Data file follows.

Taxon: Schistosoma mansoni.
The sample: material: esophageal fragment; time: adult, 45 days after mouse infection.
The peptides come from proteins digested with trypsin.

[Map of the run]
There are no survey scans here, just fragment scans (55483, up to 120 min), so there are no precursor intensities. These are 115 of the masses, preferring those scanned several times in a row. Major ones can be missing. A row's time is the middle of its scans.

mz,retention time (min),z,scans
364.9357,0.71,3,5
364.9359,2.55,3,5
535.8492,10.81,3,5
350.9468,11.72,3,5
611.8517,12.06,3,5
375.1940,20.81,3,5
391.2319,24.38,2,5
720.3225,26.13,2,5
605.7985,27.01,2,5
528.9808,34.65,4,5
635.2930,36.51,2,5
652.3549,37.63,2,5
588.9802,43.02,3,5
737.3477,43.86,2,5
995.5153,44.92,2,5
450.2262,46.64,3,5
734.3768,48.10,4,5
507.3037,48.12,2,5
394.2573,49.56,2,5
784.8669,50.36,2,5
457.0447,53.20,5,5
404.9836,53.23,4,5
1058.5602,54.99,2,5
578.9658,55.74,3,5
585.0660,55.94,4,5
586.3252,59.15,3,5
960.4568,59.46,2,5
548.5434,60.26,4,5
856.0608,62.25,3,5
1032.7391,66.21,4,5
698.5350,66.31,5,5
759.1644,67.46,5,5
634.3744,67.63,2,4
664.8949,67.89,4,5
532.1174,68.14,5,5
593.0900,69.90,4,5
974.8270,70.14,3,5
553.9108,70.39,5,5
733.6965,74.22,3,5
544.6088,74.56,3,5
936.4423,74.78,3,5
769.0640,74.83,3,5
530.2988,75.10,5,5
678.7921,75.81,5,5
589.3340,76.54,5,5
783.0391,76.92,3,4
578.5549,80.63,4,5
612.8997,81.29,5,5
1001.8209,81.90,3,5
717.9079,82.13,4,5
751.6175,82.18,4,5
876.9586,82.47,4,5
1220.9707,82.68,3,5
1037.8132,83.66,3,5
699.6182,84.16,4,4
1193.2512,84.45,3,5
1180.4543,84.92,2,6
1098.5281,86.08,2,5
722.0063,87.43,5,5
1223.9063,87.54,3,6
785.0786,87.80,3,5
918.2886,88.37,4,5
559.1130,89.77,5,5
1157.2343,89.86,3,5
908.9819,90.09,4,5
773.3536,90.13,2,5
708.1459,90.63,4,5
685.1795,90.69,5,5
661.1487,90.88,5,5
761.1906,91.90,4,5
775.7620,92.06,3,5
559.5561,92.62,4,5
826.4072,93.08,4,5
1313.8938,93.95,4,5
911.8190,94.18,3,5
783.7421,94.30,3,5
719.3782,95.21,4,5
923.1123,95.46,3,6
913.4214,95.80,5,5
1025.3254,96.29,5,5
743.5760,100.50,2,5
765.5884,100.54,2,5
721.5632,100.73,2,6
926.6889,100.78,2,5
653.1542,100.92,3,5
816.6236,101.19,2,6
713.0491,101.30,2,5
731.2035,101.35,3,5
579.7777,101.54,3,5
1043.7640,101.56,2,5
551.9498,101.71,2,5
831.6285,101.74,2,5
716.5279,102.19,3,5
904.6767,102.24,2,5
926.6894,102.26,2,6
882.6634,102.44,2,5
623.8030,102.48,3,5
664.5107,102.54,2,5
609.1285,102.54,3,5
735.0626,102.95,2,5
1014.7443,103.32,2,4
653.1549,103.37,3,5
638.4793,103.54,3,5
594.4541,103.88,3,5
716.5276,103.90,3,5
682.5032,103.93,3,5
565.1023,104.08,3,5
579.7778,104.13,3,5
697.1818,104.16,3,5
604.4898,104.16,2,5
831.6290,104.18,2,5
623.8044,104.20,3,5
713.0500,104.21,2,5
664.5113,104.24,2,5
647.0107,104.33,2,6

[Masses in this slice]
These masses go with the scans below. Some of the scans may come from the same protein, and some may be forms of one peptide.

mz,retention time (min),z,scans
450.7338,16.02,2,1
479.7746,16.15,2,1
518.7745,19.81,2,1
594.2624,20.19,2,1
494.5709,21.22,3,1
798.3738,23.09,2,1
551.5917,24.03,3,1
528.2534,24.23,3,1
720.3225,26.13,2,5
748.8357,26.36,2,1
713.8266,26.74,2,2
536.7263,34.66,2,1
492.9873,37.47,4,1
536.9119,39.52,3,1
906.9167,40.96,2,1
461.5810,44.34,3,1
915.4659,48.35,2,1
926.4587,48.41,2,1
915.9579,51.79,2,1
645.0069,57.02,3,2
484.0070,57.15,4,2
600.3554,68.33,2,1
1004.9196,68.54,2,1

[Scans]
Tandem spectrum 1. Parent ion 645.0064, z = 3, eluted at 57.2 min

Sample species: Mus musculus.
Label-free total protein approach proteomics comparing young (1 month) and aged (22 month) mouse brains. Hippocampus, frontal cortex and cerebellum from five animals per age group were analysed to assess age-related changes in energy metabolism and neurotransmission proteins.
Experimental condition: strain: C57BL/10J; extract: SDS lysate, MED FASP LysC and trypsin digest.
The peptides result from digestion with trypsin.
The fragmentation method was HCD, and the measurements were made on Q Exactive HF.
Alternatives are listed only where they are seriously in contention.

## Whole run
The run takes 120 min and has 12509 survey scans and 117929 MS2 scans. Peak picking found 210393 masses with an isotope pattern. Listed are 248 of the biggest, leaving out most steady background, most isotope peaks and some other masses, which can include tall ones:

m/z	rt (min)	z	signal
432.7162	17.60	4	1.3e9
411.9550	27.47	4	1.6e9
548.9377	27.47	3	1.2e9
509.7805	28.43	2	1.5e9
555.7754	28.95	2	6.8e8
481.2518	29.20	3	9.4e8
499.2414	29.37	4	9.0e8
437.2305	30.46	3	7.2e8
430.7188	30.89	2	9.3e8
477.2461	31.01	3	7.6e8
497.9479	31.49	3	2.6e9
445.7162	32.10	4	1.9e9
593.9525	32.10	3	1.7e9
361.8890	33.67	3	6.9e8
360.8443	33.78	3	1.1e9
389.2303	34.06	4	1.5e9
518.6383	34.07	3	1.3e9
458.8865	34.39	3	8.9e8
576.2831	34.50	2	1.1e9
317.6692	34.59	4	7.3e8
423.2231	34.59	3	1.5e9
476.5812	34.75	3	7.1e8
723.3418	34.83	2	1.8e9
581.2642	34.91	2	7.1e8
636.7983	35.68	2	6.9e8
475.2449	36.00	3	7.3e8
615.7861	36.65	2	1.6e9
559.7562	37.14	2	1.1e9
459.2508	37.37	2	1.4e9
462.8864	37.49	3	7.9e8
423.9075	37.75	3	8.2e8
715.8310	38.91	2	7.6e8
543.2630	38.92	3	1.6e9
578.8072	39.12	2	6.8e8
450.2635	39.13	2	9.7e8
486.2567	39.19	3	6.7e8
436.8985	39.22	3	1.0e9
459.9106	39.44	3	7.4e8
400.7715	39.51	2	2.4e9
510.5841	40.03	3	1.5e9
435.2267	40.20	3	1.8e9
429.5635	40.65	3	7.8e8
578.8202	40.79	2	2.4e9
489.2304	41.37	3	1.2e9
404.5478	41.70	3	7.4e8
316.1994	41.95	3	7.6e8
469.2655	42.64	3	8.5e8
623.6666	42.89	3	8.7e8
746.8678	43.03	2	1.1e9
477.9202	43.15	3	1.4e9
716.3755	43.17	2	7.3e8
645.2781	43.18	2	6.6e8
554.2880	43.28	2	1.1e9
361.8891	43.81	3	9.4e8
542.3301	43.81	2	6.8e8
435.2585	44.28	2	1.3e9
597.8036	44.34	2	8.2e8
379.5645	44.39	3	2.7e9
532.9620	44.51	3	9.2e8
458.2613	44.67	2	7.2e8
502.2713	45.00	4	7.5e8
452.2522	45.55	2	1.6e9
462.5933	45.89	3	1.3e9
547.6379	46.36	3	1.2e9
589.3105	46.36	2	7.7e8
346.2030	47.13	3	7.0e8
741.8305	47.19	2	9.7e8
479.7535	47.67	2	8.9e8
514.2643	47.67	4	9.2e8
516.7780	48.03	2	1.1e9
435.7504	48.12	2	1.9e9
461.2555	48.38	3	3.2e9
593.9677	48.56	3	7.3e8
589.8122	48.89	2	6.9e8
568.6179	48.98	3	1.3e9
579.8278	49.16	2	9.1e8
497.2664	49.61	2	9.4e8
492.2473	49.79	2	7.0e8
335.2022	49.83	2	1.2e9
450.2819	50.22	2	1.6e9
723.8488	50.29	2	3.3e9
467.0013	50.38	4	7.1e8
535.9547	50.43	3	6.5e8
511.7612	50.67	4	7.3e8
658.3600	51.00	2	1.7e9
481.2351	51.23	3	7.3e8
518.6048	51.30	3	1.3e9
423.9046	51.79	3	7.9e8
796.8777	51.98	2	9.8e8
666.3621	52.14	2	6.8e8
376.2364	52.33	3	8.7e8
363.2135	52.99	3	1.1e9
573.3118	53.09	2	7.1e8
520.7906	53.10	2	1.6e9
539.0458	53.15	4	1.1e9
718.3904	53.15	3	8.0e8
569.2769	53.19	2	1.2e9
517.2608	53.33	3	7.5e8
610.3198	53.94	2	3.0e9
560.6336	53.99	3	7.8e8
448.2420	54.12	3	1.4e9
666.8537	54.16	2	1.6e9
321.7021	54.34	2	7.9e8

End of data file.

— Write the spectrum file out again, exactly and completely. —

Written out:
Taxon: Schistosoma mansoni.
The sample: material: esophageal fragment; time: adult, 45 days after mouse infection.
The peptides come from proteins digested with trypsin.

[Map of the run]
There are no survey scans here, just fragment scans (55483, up to 120 min), so there are no precursor intensities. These are 115 of the masses, preferring those scanned several times in a row. Major ones can be missing. A row's time is the middle of its scans.

mz,retention time (min),z,scans
364.9357,0.71,3,5
364.9359,2.55,3,5
535.8492,10.81,3,5
350.9468,11.72,3,5
611.8517,12.06,3,5
375.1940,20.81,3,5
391.2319,24.38,2,5
720.3225,26.13,2,5
605.7985,27.01,2,5
528.9808,34.65,4,5
635.2930,36.51,2,5
652.3549,37.63,2,5
588.9802,43.02,3,5
737.3477,43.86,2,5
995.5153,44.92,2,5
450.2262,46.64,3,5
734.3768,48.10,4,5
507.3037,48.12,2,5
394.2573,49.56,2,5
784.8669,50.36,2,5
457.0447,53.20,5,5
404.9836,53.23,4,5
1058.5602,54.99,2,5
578.9658,55.74,3,5
585.0660,55.94,4,5
586.3252,59.15,3,5
960.4568,59.46,2,5
548.5434,60.26,4,5
856.0608,62.25,3,5
1032.7391,66.21,4,5
698.5350,66.31,5,5
759.1644,67.46,5,5
634.3744,67.63,2,4
664.8949,67.89,4,5
532.1174,68.14,5,5
593.0900,69.90,4,5
974.8270,70.14,3,5
553.9108,70.39,5,5
733.6965,74.22,3,5
544.6088,74.56,3,5
936.4423,74.78,3,5
769.0640,74.83,3,5
530.2988,75.10,5,5
678.7921,75.81,5,5
589.3340,76.54,5,5
783.0391,76.92,3,4
578.5549,80.63,4,5
612.8997,81.29,5,5
1001.8209,81.90,3,5
717.9079,82.13,4,5
751.6175,82.18,4,5
876.9586,82.47,4,5
1220.9707,82.68,3,5
1037.8132,83.66,3,5
699.6182,84.16,4,4
1193.2512,84.45,3,5
1180.4543,84.92,2,6
1098.5281,86.08,2,5
722.0063,87.43,5,5
1223.9063,87.54,3,6
785.0786,87.80,3,5
918.2886,88.37,4,5
559.1130,89.77,5,5
1157.2343,89.86,3,5
908.9819,90.09,4,5
773.3536,90.13,2,5
708.1459,90.63,4,5
685.1795,90.69,5,5
661.1487,90.88,5,5
761.1906,91.90,4,5
775.7620,92.06,3,5
559.5561,92.62,4,5
826.4072,93.08,4,5
1313.8938,93.95,4,5
911.8190,94.18,3,5
783.7421,94.30,3,5
719.3782,95.21,4,5
923.1123,95.46,3,6
913.4214,95.80,5,5
1025.3254,96.29,5,5
743.5760,100.50,2,5
765.5884,100.54,2,5
721.5632,100.73,2,6
926.6889,100.78,2,5
653.1542,100.92,3,5
816.6236,101.19,2,6
713.0491,101.30,2,5
731.2035,101.35,3,5
579.7777,101.54,3,5
1043.7640,101.56,2,5
551.9498,101.71,2,5
831.6285,101.74,2,5
716.5279,102.19,3,5
904.6767,102.24,2,5
926.6894,102.26,2,6
882.6634,102.44,2,5
623.8030,102.48,3,5
664.5107,102.54,2,5
609.1285,102.54,3,5
735.0626,102.95,2,5
1014.7443,103.32,2,4
653.1549,103.37,3,5
638.4793,103.54,3,5
594.4541,103.88,3,5
716.5276,103.90,3,5
682.5032,103.93,3,5
565.1023,104.08,3,5
579.7778,104.13,3,5
697.1818,104.16,3,5
604.4898,104.16,2,5
831.6290,104.18,2,5
623.8044,104.20,3,5
713.0500,104.21,2,5
664.5113,104.24,2,5
647.0107,104.33,2,6

[Masses in this slice]
These masses go with the scans below. Some of the scans may come from the same protein, and some may be forms of one peptide.

mz,retention time (min),z,scans
450.7338,16.02,2,1
479.7746,16.15,2,1
518.7745,19.81,2,1
594.2624,20.19,2,1
494.5709,21.22,3,1
798.3738,23.09,2,1
551.5917,24.03,3,1
528.2534,24.23,3,1
720.3225,26.13,2,5
748.8357,26.36,2,1
713.8266,26.74,2,2
536.7263,34.66,2,1
492.9873,37.47,4,1
536.9119,39.52,3,1
906.9167,40.96,2,1
461.5810,44.34,3,1
915.4659,48.35,2,1
926.4587,48.41,2,1
915.9579,51.79,2,1
645.0069,57.02,3,2
484.0070,57.15,4,2
600.3554,68.33,2,1
1004.9196,68.54,2,1

[Scans]
Tandem spectrum 1. Parent ion 645.0064, z = 3, eluted at 57.2 min

Sample species: Mus musculus.
Label-free total protein approach proteomics comparing young (1 month) and aged (22 month) mouse brains. Hippocampus, frontal cortex and cerebellum from five animals per age group were analysed to assess age-related changes in energy metabolism and neurotransmission proteins.
Experimental condition: strain: C57BL/10J; extract: SDS lysate, MED FASP LysC and trypsin digest.
The peptides result from digestion with trypsin.
The fragmentation method was HCD, and the measurements were made on Q Exactive HF.
Alternatives are listed only where they are seriously in contention.

## Whole run
The run takes 120 min and has 12509 survey scans and 117929 MS2 scans. Peak picking found 210393 masses with an isotope pattern. Listed are 248 of the biggest, leaving out most steady background, most isotope peaks and some other masses, which can include tall ones:

m/z	rt (min)	z	signal
432.7162	17.60	4	1.3e9
411.9550	27.47	4	1.6e9
548.9377	27.47	3	1.2e9
509.7805	28.43	2	1.5e9
555.7754	28.95	2	6.8e8
481.2518	29.20	3	9.4e8
499.2414	29.37	4	9.0e8
437.2305	30.46	3	7.2e8
430.7188	30.89	2	9.3e8
477.2461	31.01	3	7.6e8
497.9479	31.49	3	2.6e9
445.7162	32.10	4	1.9e9
593.9525	32.10	3	1.7e9
361.8890	33.67	3	6.9e8
360.8443	33.78	3	1.1e9
389.2303	34.06	4	1.5e9
518.6383	34.07	3	1.3e9
458.8865	34.39	3	8.9e8
576.2831	34.50	2	1.1e9
317.6692	34.59	4	7.3e8
423.2231	34.59	3	1.5e9
476.5812	34.75	3	7.1e8
723.3418	34.83	2	1.8e9
581.2642	34.91	2	7.1e8
636.7983	35.68	2	6.9e8
475.2449	36.00	3	7.3e8
615.7861	36.65	2	1.6e9
559.7562	37.14	2	1.1e9
459.2508	37.37	2	1.4e9
462.8864	37.49	3	7.9e8
423.9075	37.75	3	8.2e8
715.8310	38.91	2	7.6e8
543.2630	38.92	3	1.6e9
578.8072	39.12	2	6.8e8
450.2635	39.13	2	9.7e8
486.2567	39.19	3	6.7e8
436.8985	39.22	3	1.0e9
459.9106	39.44	3	7.4e8
400.7715	39.51	2	2.4e9
510.5841	40.03	3	1.5e9
435.2267	40.20	3	1.8e9
429.5635	40.65	3	7.8e8
578.8202	40.79	2	2.4e9
489.2304	41.37	3	1.2e9
404.5478	41.70	3	7.4e8
316.1994	41.95	3	7.6e8
469.2655	42.64	3	8.5e8
623.6666	42.89	3	8.7e8
746.8678	43.03	2	1.1e9
477.9202	43.15	3	1.4e9
716.3755	43.17	2	7.3e8
645.2781	43.18	2	6.6e8
554.2880	43.28	2	1.1e9
361.8891	43.81	3	9.4e8
542.3301	43.81	2	6.8e8
435.2585	44.28	2	1.3e9
597.8036	44.34	2	8.2e8
379.5645	44.39	3	2.7e9
532.9620	44.51	3	9.2e8
458.2613	44.67	2	7.2e8
502.2713	45.00	4	7.5e8
452.2522	45.55	2	1.6e9
462.5933	45.89	3	1.3e9
547.6379	46.36	3	1.2e9
589.3105	46.36	2	7.7e8
346.2030	47.13	3	7.0e8
741.8305	47.19	2	9.7e8
479.7535	47.67	2	8.9e8
514.2643	47.67	4	9.2e8
516.7780	48.03	2	1.1e9
435.7504	48.12	2	1.9e9
461.2555	48.38	3	3.2e9
593.9677	48.56	3	7.3e8
589.8122	48.89	2	6.9e8
568.6179	48.98	3	1.3e9
579.8278	49.16	2	9.1e8
497.2664	49.61	2	9.4e8
492.2473	49.79	2	7.0e8
335.2022	49.83	2	1.2e9
450.2819	50.22	2	1.6e9
723.8488	50.29	2	3.3e9
467.0013	50.38	4	7.1e8
535.9547	50.43	3	6.5e8
511.7612	50.67	4	7.3e8
658.3600	51.00	2	1.7e9
481.2351	51.23	3	7.3e8
518.6048	51.30	3	1.3e9
423.9046	51.79	3	7.9e8
796.8777	51.98	2	9.8e8
666.3621	52.14	2	6.8e8
376.2364	52.33	3	8.7e8
363.2135	52.99	3	1.1e9
573.3118	53.09	2	7.1e8
520.7906	53.10	2	1.6e9
539.0458	53.15	4	1.1e9
718.3904	53.15	3	8.0e8
569.2769	53.19	2	1.2e9
517.2608	53.33	3	7.5e8
610.3198	53.94	2	3.0e9
560.6336	53.99	3	7.8e8
448.2420	54.12	3	1.4e9
666.8537	54.16	2	1.6e9
321.7021	54.34	2	7.9e8